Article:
Tuesday, November 26, 2013

Can you teach an old bird new (migratory) tricks?

Jennifer A. Gill, José A. Alves, William J. Sutherland, Graham F. Appleton, Peter M. Potts and Tómas G. Gunnarsson. 2013. “Why is timing of bird migration advancing when individuals are not?” Proc. B. Vol. 281, no. 1774.

Phenological responses have been used as one of the major indicators of climate change. The timing of flowering and fruiting, the return of migrant birds and insects from winter habitats are easily and often measured, and records going back decades or centuries sometimes exist. Most importantly, shifts in phenological indicators are some of the strongest connections between rising temperatures and biological and ecological responses (for example). There is plenty of evidence, for example, that some migrant bird species are returning to their breeding grounds earlier than ever. These migratory birds may be responding (via migration timing) to warming temperatures in several ways: there may be plasticity or flexibility in individual timing of migration which allows them to respond to changing temperature cues; or species may also show adaptation via changes in the frequency of individuals with different migratory timings (microevolution). In cases where migratory species are responding to climate change, distinguishing the mechanisms allowing them to do so is surprisingly hard. Early arrival of migratory bird species is often explained as being due to individual plasticity or flexibility in “choosing” the date of migration, but the majority of studies of this phenomenon include little or no information about individual behaviour, only changes in the mean date of arrival for the entire population.

For this reason, Gill et al. looked at individual, rather than average population, arrival dates for Icelandic black-tailed godwits in south Iceland. Icelandic black-tailed godwits (“godwits” for the sake of brevity) have shown significant advances in the last 20 years in the timing of their spring arrival to the shores of Iceland, and these advances appear to relate to increasing temperatures. The population has also been banded such that 1-2% can be individually identified and tracked throughout their migratory range. Although only adults (of unknown age) were banded at the start of the experiment in 1999, recently chicks have also been banded and released and so a wide range of demographic classes are included with the banded birds.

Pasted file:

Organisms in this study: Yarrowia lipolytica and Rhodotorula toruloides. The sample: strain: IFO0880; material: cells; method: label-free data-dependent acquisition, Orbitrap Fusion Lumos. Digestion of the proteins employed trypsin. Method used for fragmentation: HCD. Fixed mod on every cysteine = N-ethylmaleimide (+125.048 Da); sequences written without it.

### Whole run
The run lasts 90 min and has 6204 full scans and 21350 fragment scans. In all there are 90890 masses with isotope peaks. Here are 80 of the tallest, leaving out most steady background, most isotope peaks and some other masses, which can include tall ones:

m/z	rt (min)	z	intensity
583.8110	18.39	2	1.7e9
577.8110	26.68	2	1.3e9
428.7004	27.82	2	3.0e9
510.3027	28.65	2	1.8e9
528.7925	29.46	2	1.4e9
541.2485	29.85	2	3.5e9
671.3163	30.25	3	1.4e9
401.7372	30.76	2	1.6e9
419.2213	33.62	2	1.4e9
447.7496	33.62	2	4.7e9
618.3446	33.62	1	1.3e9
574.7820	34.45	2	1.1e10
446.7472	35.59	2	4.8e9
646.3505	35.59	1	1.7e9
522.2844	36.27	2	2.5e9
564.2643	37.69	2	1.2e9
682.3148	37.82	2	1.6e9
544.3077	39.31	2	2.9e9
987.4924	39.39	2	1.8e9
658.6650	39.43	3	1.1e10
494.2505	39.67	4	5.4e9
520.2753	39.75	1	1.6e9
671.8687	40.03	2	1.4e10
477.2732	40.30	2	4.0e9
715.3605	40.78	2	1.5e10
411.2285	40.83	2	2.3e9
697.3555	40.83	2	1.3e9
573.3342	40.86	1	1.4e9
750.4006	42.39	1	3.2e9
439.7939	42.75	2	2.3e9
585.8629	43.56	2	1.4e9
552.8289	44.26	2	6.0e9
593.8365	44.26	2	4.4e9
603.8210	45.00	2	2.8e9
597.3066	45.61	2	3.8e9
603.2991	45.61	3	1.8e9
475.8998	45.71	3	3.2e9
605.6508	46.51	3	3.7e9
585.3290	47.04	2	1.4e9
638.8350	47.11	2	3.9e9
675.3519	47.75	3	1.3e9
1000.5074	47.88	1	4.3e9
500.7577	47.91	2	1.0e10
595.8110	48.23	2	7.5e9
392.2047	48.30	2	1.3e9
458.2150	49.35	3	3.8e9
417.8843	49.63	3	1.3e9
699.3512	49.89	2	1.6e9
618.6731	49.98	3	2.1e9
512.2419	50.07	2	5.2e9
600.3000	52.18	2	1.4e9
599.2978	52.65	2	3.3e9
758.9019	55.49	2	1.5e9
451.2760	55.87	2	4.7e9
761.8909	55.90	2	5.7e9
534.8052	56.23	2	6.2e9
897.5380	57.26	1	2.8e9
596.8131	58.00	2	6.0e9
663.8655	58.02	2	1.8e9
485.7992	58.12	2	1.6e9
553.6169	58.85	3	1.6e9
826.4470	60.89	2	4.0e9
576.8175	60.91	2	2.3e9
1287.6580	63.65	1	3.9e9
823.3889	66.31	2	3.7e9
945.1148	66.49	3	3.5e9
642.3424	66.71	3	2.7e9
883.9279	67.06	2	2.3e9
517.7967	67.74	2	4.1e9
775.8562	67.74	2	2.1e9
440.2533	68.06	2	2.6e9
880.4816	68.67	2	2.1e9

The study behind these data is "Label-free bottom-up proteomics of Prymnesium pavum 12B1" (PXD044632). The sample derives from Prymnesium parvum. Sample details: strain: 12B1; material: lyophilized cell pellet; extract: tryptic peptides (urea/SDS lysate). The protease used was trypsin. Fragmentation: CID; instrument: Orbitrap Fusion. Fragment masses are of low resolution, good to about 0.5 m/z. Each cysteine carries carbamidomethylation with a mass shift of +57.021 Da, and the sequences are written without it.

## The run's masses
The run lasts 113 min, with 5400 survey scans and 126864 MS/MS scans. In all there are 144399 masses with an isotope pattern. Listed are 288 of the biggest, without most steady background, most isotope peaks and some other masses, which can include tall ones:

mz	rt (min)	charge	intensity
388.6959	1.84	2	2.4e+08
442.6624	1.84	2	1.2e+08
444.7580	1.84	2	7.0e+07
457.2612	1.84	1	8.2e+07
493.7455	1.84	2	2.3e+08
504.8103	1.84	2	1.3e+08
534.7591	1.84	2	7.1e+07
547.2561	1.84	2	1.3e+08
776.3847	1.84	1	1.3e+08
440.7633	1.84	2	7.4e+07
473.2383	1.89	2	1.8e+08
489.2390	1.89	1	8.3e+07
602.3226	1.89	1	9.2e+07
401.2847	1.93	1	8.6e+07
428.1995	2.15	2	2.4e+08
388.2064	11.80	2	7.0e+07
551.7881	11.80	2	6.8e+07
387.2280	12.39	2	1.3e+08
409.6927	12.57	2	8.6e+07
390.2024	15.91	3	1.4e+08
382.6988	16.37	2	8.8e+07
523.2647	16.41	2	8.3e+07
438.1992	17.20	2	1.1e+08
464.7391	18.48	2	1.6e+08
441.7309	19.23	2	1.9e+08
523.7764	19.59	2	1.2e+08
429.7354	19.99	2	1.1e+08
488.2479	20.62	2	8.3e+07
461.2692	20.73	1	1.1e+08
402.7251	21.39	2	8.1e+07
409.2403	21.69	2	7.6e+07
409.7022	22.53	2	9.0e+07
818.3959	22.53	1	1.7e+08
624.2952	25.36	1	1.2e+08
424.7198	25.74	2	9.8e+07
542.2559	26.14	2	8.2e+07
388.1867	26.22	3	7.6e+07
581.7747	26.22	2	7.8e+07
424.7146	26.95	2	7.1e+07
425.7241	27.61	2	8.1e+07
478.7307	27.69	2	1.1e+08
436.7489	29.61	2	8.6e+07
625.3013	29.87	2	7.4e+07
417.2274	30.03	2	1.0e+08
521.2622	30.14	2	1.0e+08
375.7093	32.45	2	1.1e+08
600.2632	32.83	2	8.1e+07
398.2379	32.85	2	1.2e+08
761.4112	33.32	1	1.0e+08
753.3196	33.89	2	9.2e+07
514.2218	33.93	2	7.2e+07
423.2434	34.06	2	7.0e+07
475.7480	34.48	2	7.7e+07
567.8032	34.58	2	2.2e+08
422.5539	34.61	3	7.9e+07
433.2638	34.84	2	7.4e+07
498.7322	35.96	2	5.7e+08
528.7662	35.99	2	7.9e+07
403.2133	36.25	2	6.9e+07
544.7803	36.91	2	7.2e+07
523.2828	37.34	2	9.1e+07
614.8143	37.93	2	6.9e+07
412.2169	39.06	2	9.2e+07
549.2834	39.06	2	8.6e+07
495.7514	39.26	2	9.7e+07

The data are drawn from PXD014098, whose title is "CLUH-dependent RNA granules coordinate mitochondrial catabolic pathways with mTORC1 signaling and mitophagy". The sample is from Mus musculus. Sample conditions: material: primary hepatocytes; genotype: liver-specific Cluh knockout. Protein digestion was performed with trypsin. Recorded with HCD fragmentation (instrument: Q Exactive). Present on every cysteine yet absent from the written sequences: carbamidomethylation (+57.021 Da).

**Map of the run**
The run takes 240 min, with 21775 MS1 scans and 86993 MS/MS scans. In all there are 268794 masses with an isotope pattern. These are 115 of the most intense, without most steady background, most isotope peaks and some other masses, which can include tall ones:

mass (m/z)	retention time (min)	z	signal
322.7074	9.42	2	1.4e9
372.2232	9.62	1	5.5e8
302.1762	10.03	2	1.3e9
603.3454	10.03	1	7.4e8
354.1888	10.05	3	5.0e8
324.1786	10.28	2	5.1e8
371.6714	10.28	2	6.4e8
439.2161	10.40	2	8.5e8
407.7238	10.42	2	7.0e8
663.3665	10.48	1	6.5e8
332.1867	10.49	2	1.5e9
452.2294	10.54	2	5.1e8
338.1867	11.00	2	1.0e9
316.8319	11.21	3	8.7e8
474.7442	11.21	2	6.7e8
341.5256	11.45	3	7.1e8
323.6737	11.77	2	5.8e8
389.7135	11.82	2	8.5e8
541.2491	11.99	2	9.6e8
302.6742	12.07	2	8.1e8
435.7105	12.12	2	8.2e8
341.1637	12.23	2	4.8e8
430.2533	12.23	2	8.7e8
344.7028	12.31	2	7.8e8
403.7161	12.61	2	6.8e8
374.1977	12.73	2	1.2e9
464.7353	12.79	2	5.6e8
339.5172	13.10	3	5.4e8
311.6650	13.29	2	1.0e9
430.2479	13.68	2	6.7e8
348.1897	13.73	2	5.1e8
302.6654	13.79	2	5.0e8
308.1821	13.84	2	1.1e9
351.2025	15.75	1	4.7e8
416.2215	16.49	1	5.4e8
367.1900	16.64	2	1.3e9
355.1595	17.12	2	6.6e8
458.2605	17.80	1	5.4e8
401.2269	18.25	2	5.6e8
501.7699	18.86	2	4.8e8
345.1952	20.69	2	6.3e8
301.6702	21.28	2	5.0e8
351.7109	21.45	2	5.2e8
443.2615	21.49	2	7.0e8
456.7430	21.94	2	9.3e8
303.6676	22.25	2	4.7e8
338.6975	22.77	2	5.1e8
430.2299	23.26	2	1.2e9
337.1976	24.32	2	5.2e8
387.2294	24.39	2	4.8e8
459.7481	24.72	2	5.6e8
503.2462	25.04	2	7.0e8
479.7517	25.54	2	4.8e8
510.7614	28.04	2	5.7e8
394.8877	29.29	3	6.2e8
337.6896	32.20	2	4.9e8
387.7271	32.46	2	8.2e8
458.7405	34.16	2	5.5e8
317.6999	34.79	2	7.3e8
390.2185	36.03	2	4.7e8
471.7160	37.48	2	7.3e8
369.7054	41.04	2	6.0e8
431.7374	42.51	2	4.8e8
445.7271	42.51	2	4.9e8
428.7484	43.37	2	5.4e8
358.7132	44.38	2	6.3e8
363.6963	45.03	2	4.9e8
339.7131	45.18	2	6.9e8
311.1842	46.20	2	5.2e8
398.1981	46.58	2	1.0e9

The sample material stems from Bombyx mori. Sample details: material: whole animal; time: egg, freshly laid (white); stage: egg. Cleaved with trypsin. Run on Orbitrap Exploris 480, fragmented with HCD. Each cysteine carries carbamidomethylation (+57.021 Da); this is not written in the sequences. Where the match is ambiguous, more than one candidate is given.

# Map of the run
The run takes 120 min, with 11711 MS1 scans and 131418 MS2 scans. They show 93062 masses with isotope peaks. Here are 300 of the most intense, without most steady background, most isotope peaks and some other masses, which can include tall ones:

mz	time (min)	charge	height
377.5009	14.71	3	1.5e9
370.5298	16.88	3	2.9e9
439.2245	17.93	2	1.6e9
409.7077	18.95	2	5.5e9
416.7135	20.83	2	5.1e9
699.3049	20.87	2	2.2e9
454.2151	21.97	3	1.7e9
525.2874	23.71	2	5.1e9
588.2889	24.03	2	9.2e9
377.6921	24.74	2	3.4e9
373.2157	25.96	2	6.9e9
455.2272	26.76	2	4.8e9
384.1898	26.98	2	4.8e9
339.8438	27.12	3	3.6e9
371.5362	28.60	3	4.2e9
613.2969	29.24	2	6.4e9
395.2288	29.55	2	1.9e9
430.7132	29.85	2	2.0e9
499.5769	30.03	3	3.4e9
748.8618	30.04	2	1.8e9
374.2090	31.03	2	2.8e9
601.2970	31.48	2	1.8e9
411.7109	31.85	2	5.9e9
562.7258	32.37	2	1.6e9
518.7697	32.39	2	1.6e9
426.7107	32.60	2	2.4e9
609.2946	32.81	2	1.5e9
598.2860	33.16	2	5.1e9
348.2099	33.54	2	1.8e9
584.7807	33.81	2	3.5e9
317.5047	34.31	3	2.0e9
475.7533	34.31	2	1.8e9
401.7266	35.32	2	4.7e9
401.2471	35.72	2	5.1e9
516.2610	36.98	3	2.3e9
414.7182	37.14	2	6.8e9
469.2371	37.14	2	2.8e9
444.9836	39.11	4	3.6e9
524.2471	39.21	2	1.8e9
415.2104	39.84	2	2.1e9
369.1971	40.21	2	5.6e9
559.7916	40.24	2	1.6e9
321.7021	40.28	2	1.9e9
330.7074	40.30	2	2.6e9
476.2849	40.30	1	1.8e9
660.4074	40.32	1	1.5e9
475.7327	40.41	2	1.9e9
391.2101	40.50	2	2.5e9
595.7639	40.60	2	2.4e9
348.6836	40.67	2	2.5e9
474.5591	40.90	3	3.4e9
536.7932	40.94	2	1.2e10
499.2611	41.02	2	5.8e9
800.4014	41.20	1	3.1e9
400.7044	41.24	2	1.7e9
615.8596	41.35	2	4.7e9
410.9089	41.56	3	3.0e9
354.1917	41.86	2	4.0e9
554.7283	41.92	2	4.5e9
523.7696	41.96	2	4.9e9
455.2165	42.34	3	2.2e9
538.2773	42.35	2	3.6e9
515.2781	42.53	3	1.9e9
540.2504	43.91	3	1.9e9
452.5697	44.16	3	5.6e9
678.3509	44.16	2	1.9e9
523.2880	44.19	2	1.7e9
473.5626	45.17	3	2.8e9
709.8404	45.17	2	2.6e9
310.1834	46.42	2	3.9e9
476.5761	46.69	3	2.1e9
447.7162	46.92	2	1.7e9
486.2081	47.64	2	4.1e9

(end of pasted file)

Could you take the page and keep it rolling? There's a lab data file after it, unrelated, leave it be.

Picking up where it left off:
From Gill et al. 2013.

When Gill et al. looked at date of arrival across 14 years for each individual, their results were surprisingly clear and cohesive. As previously reported, the population mean date of arrival in South Iceland had advanced as much as 2 weeks. But, this advance is not reflected in individual timing of arrivals over that same period – if a bird tends to arrive on a given day, they will continue to arrive on approximately that day every year, independent of temperature conditions. Instead, the population trend appears to be driven entirely by birds born in recent years – young individuals (recently hatched) tend to have arrival dates much earlier than older individuals. At least for the godwits, population wide trends in migration dates are actually driven by only a subset of the individuals.

From Gill et al. (2013)
Often it is assumed that migratory birds are responding to warming temperatures on an individual level: individuals respond to changing cues, resulting in shifts in arrival date. This study suggests otherwise, and finds that the important mechanism is not individual plasticity or microevolution but rather related to demographic shifts in arrival time. As to why younger birds arrive earlier, it is not clear, but may relate to the observation that nest building and hatching dates are also advancing. It may be that natal conditions are important – the authors observed a variety of possibly inter-related changes such that hatching dates are advancing and chick sizes are increasing, and the suggestion that mortality rates of later arriving individuals may also be higher. "Environmentally induced advances in arrival dates of recruits could operate through: (i) carry-over effects of changing natal conditions, (ii) changing patterns of mortality of individuals with differing arrival times, or (iii) arrival times being initially determined by conditions in the year of recruitment and individuals repeating those timings thereafter."

These results make some predictions about which populations of migratory birds might have the most ability to respond to warming climate - most likely those with shorter migratory distances, shorter times to reproduction and shorter-lifespans (hence decreasing the lag-time required for the population to catch up to temperature). It may also have relevance for other non-bird species that also rely on careful timing between phenology and temperature. Correspondingly, it suggests limitations - if individual behaviour is so inflexible and constrained, our hopes that some species may respond to climate change with behavioural changes seem far to simplistic.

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